There are many ways to increase diversity in a regenerative ranching operation, be it in the livestock you run or the forage species you grow. Another way is to provide an environment that’s conducive to a variety of wildlife species.
Josh Gaskamp, consultation manager and wildlife and range consultant at Noble Research Institute, says being aware of the wildlife on your land is important for a number of reasons.
Monitoring Wildlife on Noble Ranches
For years, Noble Research Institute used spotlight and game camera surveys to track wildlife populations on the 14,000 acres that make up the Noble Ranches.
About five years ago, the wildlife team realized they could get a lot more data for a lot less effort by using crowdsourcing, says Josh Gaskamp, consultation manager and wildlife and range consultant at Noble.
“We use a cloud-based survey tool on smartphones so that when one of our staff is out running across the ranch, if he or she sees 10 turkeys, they can log that,” he says. Noble also requires employees who hunt and fish on the ranches to log their sightings (or hearings), and use that as the primary source of data collection.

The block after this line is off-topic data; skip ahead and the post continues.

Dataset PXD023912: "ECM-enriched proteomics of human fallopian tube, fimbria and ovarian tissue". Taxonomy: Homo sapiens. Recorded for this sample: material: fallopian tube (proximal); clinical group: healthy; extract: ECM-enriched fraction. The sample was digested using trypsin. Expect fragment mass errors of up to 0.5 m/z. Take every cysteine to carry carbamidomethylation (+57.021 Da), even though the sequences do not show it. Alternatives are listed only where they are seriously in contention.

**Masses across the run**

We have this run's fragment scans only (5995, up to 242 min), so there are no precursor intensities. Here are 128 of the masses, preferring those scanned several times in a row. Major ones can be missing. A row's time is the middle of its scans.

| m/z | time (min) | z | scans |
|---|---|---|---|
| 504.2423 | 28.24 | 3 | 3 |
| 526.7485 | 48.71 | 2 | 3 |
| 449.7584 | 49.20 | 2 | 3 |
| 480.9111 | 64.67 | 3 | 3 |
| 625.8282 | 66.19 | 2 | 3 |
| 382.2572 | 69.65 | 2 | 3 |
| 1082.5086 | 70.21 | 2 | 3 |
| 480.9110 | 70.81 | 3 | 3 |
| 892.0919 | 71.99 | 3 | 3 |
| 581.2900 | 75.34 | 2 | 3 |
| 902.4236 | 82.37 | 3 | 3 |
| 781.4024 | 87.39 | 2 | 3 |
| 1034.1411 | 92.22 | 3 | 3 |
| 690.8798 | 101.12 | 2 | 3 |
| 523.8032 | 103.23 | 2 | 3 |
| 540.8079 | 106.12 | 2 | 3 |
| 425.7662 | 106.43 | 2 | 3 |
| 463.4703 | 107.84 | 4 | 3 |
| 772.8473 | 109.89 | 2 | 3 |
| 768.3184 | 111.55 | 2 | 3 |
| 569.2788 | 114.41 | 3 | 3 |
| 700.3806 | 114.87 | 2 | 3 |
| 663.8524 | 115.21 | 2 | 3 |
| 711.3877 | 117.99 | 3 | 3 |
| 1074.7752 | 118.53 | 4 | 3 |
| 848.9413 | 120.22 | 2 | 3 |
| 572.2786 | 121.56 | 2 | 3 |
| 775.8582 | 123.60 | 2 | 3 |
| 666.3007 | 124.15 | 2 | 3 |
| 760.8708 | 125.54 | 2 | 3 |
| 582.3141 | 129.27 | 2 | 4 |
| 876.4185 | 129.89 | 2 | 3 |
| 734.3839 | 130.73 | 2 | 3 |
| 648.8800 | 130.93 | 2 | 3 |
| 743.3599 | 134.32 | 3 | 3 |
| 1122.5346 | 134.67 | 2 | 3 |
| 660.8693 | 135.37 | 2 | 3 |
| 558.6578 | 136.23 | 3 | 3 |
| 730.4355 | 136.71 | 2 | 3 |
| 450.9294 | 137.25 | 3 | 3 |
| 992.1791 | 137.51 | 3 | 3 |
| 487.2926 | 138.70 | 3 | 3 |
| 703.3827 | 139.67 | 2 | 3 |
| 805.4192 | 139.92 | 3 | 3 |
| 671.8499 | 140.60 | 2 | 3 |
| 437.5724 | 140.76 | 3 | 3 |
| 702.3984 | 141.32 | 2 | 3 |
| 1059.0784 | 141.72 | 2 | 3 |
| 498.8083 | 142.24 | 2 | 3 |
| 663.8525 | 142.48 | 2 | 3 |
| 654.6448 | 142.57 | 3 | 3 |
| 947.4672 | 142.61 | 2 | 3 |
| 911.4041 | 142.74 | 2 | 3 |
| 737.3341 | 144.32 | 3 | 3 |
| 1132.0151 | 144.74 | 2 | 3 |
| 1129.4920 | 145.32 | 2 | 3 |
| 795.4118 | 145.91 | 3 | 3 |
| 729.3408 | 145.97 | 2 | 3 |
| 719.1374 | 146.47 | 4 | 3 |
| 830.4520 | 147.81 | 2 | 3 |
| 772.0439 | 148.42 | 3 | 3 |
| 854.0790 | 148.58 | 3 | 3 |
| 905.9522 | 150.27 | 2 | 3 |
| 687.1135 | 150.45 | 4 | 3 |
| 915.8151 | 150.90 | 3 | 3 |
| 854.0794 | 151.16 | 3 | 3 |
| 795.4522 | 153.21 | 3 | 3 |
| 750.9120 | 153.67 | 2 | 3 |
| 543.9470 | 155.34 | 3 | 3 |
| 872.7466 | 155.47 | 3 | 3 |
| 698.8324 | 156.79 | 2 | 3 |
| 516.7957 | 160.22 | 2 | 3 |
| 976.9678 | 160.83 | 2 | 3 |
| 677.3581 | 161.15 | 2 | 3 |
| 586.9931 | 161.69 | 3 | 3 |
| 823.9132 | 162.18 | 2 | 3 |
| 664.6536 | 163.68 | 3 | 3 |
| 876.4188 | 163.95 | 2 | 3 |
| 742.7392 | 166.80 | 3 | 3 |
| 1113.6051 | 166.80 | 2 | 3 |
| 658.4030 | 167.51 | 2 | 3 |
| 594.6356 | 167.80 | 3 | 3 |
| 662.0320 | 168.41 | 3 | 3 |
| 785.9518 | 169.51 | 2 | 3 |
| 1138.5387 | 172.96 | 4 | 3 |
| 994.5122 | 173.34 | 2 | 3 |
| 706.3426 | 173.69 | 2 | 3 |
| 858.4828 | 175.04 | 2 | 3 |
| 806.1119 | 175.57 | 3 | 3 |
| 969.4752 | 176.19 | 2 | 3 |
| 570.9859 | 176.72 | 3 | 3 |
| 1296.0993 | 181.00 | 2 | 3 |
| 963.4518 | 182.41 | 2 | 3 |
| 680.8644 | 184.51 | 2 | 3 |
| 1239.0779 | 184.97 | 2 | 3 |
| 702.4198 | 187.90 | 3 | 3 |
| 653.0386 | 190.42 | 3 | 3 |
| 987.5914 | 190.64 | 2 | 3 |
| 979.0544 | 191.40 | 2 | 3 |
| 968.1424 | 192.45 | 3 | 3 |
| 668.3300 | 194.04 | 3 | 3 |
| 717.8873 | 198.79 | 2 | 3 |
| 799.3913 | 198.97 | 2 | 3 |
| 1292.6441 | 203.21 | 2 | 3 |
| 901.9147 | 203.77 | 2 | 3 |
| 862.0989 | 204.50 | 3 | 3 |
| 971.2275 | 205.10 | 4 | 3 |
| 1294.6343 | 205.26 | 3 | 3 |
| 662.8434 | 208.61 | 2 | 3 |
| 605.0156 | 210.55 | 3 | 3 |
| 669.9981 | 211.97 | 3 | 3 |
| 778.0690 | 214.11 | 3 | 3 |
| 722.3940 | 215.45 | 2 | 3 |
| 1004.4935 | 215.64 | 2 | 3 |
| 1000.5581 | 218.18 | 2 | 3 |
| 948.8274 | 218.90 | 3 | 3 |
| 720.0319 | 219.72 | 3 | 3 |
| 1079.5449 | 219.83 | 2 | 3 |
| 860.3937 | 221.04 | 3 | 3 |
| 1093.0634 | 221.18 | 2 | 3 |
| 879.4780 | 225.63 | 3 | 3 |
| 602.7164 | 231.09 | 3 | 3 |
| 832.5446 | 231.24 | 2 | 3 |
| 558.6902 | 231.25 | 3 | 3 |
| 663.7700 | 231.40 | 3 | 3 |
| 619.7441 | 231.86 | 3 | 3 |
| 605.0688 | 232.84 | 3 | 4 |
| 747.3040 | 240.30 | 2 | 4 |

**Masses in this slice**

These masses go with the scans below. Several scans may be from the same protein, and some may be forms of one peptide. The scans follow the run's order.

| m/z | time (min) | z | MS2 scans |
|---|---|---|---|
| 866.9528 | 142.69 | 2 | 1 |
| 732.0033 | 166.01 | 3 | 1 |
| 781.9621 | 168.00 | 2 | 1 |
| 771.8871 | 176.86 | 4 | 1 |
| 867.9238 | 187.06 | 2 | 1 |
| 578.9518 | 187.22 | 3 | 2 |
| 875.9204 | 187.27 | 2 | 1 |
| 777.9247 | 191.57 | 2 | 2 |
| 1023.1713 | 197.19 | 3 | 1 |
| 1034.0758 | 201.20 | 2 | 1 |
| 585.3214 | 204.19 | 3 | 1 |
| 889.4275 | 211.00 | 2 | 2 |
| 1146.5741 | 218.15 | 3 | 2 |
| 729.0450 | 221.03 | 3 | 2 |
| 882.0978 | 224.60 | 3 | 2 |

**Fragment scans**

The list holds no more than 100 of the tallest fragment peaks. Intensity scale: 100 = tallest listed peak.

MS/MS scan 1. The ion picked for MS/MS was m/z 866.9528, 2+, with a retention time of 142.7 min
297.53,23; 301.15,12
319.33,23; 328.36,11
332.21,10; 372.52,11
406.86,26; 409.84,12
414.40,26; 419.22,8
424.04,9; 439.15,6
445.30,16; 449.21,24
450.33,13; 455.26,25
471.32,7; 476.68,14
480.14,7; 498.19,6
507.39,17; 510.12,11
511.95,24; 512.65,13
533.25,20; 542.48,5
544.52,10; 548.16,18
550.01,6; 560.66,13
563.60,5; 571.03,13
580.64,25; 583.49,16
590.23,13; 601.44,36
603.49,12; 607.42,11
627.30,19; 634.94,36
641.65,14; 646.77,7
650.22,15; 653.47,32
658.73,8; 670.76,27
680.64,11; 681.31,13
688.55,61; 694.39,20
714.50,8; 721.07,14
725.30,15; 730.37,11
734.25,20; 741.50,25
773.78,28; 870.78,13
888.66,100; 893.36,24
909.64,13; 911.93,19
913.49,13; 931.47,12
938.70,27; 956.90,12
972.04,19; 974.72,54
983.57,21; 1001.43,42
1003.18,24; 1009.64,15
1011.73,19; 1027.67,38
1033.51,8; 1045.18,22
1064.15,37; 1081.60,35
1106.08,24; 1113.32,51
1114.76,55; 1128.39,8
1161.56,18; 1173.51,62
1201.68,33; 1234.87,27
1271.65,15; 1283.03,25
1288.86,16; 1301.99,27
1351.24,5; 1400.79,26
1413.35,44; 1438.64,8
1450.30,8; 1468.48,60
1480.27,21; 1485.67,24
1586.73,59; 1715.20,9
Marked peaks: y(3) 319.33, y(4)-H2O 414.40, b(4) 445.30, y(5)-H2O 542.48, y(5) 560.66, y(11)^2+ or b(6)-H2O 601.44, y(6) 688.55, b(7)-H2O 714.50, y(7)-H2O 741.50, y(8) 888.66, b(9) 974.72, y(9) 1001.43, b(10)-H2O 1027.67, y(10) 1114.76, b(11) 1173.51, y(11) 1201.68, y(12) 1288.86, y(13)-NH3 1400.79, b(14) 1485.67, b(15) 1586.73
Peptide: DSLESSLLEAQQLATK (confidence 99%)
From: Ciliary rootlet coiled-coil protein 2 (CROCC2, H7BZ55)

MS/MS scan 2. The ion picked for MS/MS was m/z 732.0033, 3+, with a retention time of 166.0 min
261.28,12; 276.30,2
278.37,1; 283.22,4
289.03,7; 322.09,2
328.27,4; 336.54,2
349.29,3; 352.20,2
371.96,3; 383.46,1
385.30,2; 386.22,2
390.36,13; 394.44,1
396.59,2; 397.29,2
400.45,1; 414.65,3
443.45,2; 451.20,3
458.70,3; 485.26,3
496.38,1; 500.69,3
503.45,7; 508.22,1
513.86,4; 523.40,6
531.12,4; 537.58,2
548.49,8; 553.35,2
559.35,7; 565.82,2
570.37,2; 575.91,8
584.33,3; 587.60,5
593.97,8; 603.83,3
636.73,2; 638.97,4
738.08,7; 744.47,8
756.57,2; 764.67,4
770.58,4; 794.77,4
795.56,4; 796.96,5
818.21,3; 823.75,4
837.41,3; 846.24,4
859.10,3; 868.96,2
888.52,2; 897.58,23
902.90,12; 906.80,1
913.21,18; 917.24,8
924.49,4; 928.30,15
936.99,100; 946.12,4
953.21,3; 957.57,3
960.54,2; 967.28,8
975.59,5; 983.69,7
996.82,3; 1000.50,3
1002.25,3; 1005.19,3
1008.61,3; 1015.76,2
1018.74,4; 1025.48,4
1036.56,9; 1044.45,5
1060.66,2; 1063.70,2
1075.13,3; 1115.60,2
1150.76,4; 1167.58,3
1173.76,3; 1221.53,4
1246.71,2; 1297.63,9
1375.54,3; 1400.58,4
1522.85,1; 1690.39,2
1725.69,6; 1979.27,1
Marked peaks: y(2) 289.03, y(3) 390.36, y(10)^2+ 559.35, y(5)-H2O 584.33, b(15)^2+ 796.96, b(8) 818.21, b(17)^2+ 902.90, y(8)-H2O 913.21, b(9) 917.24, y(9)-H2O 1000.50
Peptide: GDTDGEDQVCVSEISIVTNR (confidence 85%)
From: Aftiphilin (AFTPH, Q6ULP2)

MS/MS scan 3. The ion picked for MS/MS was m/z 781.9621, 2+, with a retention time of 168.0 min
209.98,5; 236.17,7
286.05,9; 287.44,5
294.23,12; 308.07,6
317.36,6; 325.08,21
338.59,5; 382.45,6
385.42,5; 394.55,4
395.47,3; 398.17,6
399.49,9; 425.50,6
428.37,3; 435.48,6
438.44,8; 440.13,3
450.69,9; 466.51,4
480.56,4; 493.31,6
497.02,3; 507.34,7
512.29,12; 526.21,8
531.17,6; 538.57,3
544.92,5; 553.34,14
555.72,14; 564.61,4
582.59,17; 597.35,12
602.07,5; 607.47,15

Gaskamp says there is a series of questions they ask employees every time they’re out on the ranches:
- Did you hear a quail?
- Did you hear a coyote?
- Did you hear or see a bobcat?
- Did you see or hear turkeys?
- How many whitetail deer?
- How many feral hogs did you see?
“It takes some half a second to answer it, and they move on. But that’s just one of the perks or one of the responsibilities that they have for getting to hunt or recreate on Noble properties,” he says.
Ranchers could use an app or a notebook to do the same, and write leases to ask hunters, fishermen, campers and birders to record what they see and hear in addition to logging their harvest.
The presence of deer, small mammals and even their predators is an important indicator of how well a ranch is being managed in sync with nature. At the same time, diverse wildlife species give back to the land, serve as a renewable recreational resource and provide an important ecosystem service to the public at large.